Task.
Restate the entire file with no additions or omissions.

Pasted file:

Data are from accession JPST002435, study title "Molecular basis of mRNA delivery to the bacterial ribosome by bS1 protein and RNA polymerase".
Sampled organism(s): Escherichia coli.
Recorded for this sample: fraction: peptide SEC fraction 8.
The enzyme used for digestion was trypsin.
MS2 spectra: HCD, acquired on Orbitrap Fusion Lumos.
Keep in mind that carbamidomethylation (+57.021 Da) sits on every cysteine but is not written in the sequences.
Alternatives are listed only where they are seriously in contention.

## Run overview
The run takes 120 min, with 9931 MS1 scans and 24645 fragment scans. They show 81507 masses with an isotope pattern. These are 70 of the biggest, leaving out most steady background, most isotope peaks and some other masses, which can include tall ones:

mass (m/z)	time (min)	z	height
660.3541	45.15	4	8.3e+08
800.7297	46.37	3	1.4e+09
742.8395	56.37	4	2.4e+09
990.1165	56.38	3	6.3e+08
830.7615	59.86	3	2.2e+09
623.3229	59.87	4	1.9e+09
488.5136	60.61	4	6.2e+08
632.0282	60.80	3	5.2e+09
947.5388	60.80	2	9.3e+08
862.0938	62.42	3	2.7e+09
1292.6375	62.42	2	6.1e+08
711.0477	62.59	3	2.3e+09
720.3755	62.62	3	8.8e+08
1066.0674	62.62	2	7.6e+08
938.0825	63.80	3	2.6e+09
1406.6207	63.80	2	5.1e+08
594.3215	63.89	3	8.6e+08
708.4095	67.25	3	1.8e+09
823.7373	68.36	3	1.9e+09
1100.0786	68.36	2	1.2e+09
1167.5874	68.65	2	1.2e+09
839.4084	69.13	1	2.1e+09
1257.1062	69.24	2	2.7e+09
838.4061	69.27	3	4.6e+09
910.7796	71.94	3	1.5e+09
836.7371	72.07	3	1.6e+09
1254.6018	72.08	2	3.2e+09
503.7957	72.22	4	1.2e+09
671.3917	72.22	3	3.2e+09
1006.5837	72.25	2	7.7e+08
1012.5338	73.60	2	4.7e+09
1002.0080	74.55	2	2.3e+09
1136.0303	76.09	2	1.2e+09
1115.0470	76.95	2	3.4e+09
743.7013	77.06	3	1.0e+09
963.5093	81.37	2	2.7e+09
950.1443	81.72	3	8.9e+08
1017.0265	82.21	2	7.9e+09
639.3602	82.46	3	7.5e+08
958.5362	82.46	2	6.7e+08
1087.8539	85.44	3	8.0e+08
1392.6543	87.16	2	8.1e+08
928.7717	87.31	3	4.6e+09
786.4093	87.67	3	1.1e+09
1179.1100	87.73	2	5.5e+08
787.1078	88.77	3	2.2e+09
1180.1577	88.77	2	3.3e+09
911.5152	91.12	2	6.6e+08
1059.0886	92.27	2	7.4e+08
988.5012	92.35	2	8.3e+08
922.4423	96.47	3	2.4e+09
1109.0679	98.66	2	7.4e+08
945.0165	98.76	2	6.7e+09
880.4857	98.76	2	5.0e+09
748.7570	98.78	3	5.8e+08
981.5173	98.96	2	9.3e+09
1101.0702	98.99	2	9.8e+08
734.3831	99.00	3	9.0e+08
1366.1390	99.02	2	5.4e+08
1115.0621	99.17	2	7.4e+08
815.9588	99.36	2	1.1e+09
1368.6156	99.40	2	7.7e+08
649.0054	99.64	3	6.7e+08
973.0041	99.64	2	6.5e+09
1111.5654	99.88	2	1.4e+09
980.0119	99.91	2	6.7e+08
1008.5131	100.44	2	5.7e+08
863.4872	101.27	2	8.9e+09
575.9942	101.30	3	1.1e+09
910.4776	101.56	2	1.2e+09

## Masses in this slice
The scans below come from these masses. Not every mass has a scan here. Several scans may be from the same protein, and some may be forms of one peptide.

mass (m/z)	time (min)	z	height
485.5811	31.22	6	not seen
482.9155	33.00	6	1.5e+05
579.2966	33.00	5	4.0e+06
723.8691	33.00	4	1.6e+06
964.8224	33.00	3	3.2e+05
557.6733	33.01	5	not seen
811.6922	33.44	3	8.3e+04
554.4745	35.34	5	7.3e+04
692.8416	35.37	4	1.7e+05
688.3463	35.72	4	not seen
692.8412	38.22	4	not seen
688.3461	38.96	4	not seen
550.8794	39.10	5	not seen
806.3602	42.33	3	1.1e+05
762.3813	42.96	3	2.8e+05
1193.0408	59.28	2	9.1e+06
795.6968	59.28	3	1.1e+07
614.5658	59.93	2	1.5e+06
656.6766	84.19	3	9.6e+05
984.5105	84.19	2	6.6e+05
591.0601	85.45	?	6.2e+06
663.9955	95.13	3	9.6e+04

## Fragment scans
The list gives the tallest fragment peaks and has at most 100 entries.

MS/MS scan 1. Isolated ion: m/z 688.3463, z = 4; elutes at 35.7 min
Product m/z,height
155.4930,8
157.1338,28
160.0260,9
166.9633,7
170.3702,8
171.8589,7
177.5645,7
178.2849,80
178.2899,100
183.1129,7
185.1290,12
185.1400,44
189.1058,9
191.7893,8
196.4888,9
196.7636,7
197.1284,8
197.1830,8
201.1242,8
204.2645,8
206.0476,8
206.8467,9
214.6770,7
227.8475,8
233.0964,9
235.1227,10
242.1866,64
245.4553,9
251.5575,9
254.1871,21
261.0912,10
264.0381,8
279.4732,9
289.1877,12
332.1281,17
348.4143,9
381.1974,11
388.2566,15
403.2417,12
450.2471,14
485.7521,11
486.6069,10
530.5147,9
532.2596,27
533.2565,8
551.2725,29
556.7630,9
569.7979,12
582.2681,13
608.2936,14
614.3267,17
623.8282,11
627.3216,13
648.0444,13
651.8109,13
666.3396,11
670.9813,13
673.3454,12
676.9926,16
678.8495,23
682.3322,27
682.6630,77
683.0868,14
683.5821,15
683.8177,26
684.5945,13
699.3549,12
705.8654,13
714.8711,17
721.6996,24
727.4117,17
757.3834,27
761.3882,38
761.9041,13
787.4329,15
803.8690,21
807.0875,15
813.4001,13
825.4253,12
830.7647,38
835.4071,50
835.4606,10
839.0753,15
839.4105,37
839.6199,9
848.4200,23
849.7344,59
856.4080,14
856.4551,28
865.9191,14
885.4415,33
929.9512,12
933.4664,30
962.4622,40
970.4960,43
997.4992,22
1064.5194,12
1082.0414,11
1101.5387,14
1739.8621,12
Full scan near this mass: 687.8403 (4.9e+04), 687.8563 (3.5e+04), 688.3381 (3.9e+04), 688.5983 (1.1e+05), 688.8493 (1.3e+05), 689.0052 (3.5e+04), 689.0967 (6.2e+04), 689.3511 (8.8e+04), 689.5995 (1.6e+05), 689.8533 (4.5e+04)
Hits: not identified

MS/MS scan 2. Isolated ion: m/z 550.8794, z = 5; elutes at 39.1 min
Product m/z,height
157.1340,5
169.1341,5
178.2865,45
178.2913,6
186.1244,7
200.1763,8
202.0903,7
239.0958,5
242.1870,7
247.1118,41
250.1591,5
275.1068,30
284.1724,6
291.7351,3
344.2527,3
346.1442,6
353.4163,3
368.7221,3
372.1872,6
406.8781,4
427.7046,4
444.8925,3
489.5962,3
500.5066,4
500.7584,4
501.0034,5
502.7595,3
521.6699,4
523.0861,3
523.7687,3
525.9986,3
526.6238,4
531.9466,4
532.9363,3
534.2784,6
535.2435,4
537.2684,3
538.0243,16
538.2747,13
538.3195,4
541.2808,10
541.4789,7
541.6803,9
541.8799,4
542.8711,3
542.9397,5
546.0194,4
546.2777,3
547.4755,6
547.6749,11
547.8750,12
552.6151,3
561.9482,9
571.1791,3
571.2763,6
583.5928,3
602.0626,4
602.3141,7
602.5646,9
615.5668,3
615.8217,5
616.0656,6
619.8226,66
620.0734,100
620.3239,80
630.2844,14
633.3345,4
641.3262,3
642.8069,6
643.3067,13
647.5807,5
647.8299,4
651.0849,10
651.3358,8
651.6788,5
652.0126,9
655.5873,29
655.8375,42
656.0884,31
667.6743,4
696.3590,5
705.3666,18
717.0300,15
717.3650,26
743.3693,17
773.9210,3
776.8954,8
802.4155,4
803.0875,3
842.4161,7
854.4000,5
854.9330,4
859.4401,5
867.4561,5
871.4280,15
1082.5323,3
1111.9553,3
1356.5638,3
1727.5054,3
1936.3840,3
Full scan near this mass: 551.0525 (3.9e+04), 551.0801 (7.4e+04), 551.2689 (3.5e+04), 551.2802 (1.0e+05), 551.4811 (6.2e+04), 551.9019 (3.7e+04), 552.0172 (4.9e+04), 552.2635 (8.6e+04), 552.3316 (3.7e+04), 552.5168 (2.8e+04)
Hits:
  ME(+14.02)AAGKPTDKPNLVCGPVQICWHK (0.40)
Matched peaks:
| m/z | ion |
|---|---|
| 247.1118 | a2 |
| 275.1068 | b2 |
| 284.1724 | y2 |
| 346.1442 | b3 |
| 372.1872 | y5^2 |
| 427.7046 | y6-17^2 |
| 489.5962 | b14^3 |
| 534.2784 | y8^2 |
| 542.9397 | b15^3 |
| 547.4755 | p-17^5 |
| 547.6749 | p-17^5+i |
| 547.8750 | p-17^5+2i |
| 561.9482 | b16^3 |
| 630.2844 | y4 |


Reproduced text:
Data are from accession JPST002435, study title "Molecular basis of mRNA delivery to the bacterial ribosome by bS1 protein and RNA polymerase".
Sampled organism(s): Escherichia coli.
Recorded for this sample: fraction: peptide SEC fraction 8.
The enzyme used for digestion was trypsin.
MS2 spectra: HCD, acquired on Orbitrap Fusion Lumos.
Keep in mind that carbamidomethylation (+57.021 Da) sits on every cysteine but is not written in the sequences.
Alternatives are listed only where they are seriously in contention.

## Run overview
The run takes 120 min, with 9931 MS1 scans and 24645 fragment scans. They show 81507 masses with an isotope pattern. These are 70 of the biggest, leaving out most steady background, most isotope peaks and some other masses, which can include tall ones:

mass (m/z)	time (min)	z	height
660.3541	45.15	4	8.3e+08
800.7297	46.37	3	1.4e+09
742.8395	56.37	4	2.4e+09
990.1165	56.38	3	6.3e+08
830.7615	59.86	3	2.2e+09
623.3229	59.87	4	1.9e+09
488.5136	60.61	4	6.2e+08
632.0282	60.80	3	5.2e+09
947.5388	60.80	2	9.3e+08
862.0938	62.42	3	2.7e+09
1292.6375	62.42	2	6.1e+08
711.0477	62.59	3	2.3e+09
720.3755	62.62	3	8.8e+08
1066.0674	62.62	2	7.6e+08
938.0825	63.80	3	2.6e+09
1406.6207	63.80	2	5.1e+08
594.3215	63.89	3	8.6e+08
708.4095	67.25	3	1.8e+09
823.7373	68.36	3	1.9e+09
1100.0786	68.36	2	1.2e+09
1167.5874	68.65	2	1.2e+09
839.4084	69.13	1	2.1e+09
1257.1062	69.24	2	2.7e+09
838.4061	69.27	3	4.6e+09
910.7796	71.94	3	1.5e+09
836.7371	72.07	3	1.6e+09
1254.6018	72.08	2	3.2e+09
503.7957	72.22	4	1.2e+09
671.3917	72.22	3	3.2e+09
1006.5837	72.25	2	7.7e+08
1012.5338	73.60	2	4.7e+09
1002.0080	74.55	2	2.3e+09
1136.0303	76.09	2	1.2e+09
1115.0470	76.95	2	3.4e+09
743.7013	77.06	3	1.0e+09
963.5093	81.37	2	2.7e+09
950.1443	81.72	3	8.9e+08
1017.0265	82.21	2	7.9e+09
639.3602	82.46	3	7.5e+08
958.5362	82.46	2	6.7e+08
1087.8539	85.44	3	8.0e+08
1392.6543	87.16	2	8.1e+08
928.7717	87.31	3	4.6e+09
786.4093	87.67	3	1.1e+09
1179.1100	87.73	2	5.5e+08
787.1078	88.77	3	2.2e+09
1180.1577	88.77	2	3.3e+09
911.5152	91.12	2	6.6e+08
1059.0886	92.27	2	7.4e+08
988.5012	92.35	2	8.3e+08
922.4423	96.47	3	2.4e+09
1109.0679	98.66	2	7.4e+08
945.0165	98.76	2	6.7e+09
880.4857	98.76	2	5.0e+09
748.7570	98.78	3	5.8e+08
981.5173	98.96	2	9.3e+09
1101.0702	98.99	2	9.8e+08
734.3831	99.00	3	9.0e+08
1366.1390	99.02	2	5.4e+08
1115.0621	99.17	2	7.4e+08
815.9588	99.36	2	1.1e+09
1368.6156	99.40	2	7.7e+08
649.0054	99.64	3	6.7e+08
973.0041	99.64	2	6.5e+09
1111.5654	99.88	2	1.4e+09
980.0119	99.91	2	6.7e+08
1008.5131	100.44	2	5.7e+08
863.4872	101.27	2	8.9e+09
575.9942	101.30	3	1.1e+09
910.4776	101.56	2	1.2e+09

## Masses in this slice
The scans below come from these masses. Not every mass has a scan here. Several scans may be from the same protein, and some may be forms of one peptide.

mass (m/z)	time (min)	z	height
485.5811	31.22	6	not seen
482.9155	33.00	6	1.5e+05
579.2966	33.00	5	4.0e+06
723.8691	33.00	4	1.6e+06
964.8224	33.00	3	3.2e+05
557.6733	33.01	5	not seen
811.6922	33.44	3	8.3e+04
554.4745	35.34	5	7.3e+04
692.8416	35.37	4	1.7e+05
688.3463	35.72	4	not seen
692.8412	38.22	4	not seen
688.3461	38.96	4	not seen
550.8794	39.10	5	not seen
806.3602	42.33	3	1.1e+05
762.3813	42.96	3	2.8e+05
1193.0408	59.28	2	9.1e+06
795.6968	59.28	3	1.1e+07
614.5658	59.93	2	1.5e+06
656.6766	84.19	3	9.6e+05
984.5105	84.19	2	6.6e+05
591.0601	85.45	?	6.2e+06
663.9955	95.13	3	9.6e+04

## Fragment scans
The list gives the tallest fragment peaks and has at most 100 entries.

MS/MS scan 1. Isolated ion: m/z 688.3463, z = 4; elutes at 35.7 min
Product m/z,height
155.4930,8
157.1338,28
160.0260,9
166.9633,7
170.3702,8
171.8589,7
177.5645,7
178.2849,80
178.2899,100
183.1129,7
185.1290,12
185.1400,44
189.1058,9
191.7893,8
196.4888,9
196.7636,7
197.1284,8
197.1830,8
201.1242,8
204.2645,8
206.0476,8
206.8467,9
214.6770,7
227.8475,8
233.0964,9
235.1227,10
242.1866,64
245.4553,9
251.5575,9
254.1871,21
261.0912,10
264.0381,8
279.4732,9
289.1877,12
332.1281,17
348.4143,9
381.1974,11
388.2566,15
403.2417,12
450.2471,14
485.7521,11
486.6069,10
530.5147,9
532.2596,27
533.2565,8
551.2725,29
556.7630,9
569.7979,12
582.2681,13
608.2936,14
614.3267,17
623.8282,11
627.3216,13
648.0444,13
651.8109,13
666.3396,11
670.9813,13
673.3454,12
676.9926,16
678.8495,23
682.3322,27
682.6630,77
683.0868,14
683.5821,15
683.8177,26
684.5945,13
699.3549,12
705.8654,13
714.8711,17
721.6996,24
727.4117,17
757.3834,27
761.3882,38
761.9041,13
787.4329,15
803.8690,21
807.0875,15
813.4001,13
825.4253,12
830.7647,38
835.4071,50
835.4606,10
839.0753,15
839.4105,37
839.6199,9
848.4200,23
849.7344,59
856.4080,14
856.4551,28
865.9191,14
885.4415,33
929.9512,12
933.4664,30
962.4622,40
970.4960,43
997.4992,22
1064.5194,12
1082.0414,11
1101.5387,14
1739.8621,12
Full scan near this mass: 687.8403 (4.9e+04), 687.8563 (3.5e+04), 688.3381 (3.9e+04), 688.5983 (1.1e+05), 688.8493 (1.3e+05), 689.0052 (3.5e+04), 689.0967 (6.2e+04), 689.3511 (8.8e+04), 689.5995 (1.6e+05), 689.8533 (4.5e+04)
Hits: not identified

MS/MS scan 2. Isolated ion: m/z 550.8794, z = 5; elutes at 39.1 min
Product m/z,height
157.1340,5
169.1341,5
178.2865,45
178.2913,6
186.1244,7
200.1763,8
202.0903,7
239.0958,5
242.1870,7
247.1118,41
250.1591,5
275.1068,30
284.1724,6
291.7351,3
344.2527,3
346.1442,6
353.4163,3
368.7221,3
372.1872,6
406.8781,4
427.7046,4
444.8925,3
489.5962,3
500.5066,4
500.7584,4
501.0034,5
502.7595,3
521.6699,4
523.0861,3
523.7687,3
525.9986,3
526.6238,4
531.9466,4
532.9363,3
534.2784,6
535.2435,4
537.2684,3
538.0243,16
538.2747,13
538.3195,4
541.2808,10
541.4789,7
541.6803,9
541.8799,4
542.8711,3
542.9397,5
546.0194,4
546.2777,3
547.4755,6
547.6749,11
547.8750,12
552.6151,3
561.9482,9
571.1791,3
571.2763,6
583.5928,3
602.0626,4
602.3141,7
602.5646,9
615.5668,3
615.8217,5
616.0656,6
619.8226,66
620.0734,100
620.3239,80
630.2844,14
633.3345,4
641.3262,3
642.8069,6
643.3067,13
647.5807,5
647.8299,4
651.0849,10
651.3358,8
651.6788,5
652.0126,9
655.5873,29
655.8375,42
656.0884,31
667.6743,4
696.3590,5
705.3666,18
717.0300,15
717.3650,26
743.3693,17
773.9210,3
776.8954,8
802.4155,4
803.0875,3
842.4161,7
854.4000,5
854.9330,4
859.4401,5
867.4561,5
871.4280,15
1082.5323,3
1111.9553,3
1356.5638,3
1727.5054,3
1936.3840,3
Full scan near this mass: 551.0525 (3.9e+04), 551.0801 (7.4e+04), 551.2689 (3.5e+04), 551.2802 (1.0e+05), 551.4811 (6.2e+04), 551.9019 (3.7e+04), 552.0172 (4.9e+04), 552.2635 (8.6e+04), 552.3316 (3.7e+04), 552.5168 (2.8e+04)
Hits:
  ME(+14.02)AAGKPTDKPNLVCGPVQICWHK (0.40)
Matched peaks:
| m/z | ion |
|---|---|
| 247.1118 | a2 |
| 275.1068 | b2 |
| 284.1724 | y2 |
| 346.1442 | b3 |
| 372.1872 | y5^2 |
| 427.7046 | y6-17^2 |
| 489.5962 | b14^3 |
| 534.2784 | y8^2 |
| 542.9397 | b15^3 |
| 547.4755 | p-17^5 |
| 547.6749 | p-17^5+i |
| 547.8750 | p-17^5+2i |
| 561.9482 | b16^3 |
| 630.2844 | y4 |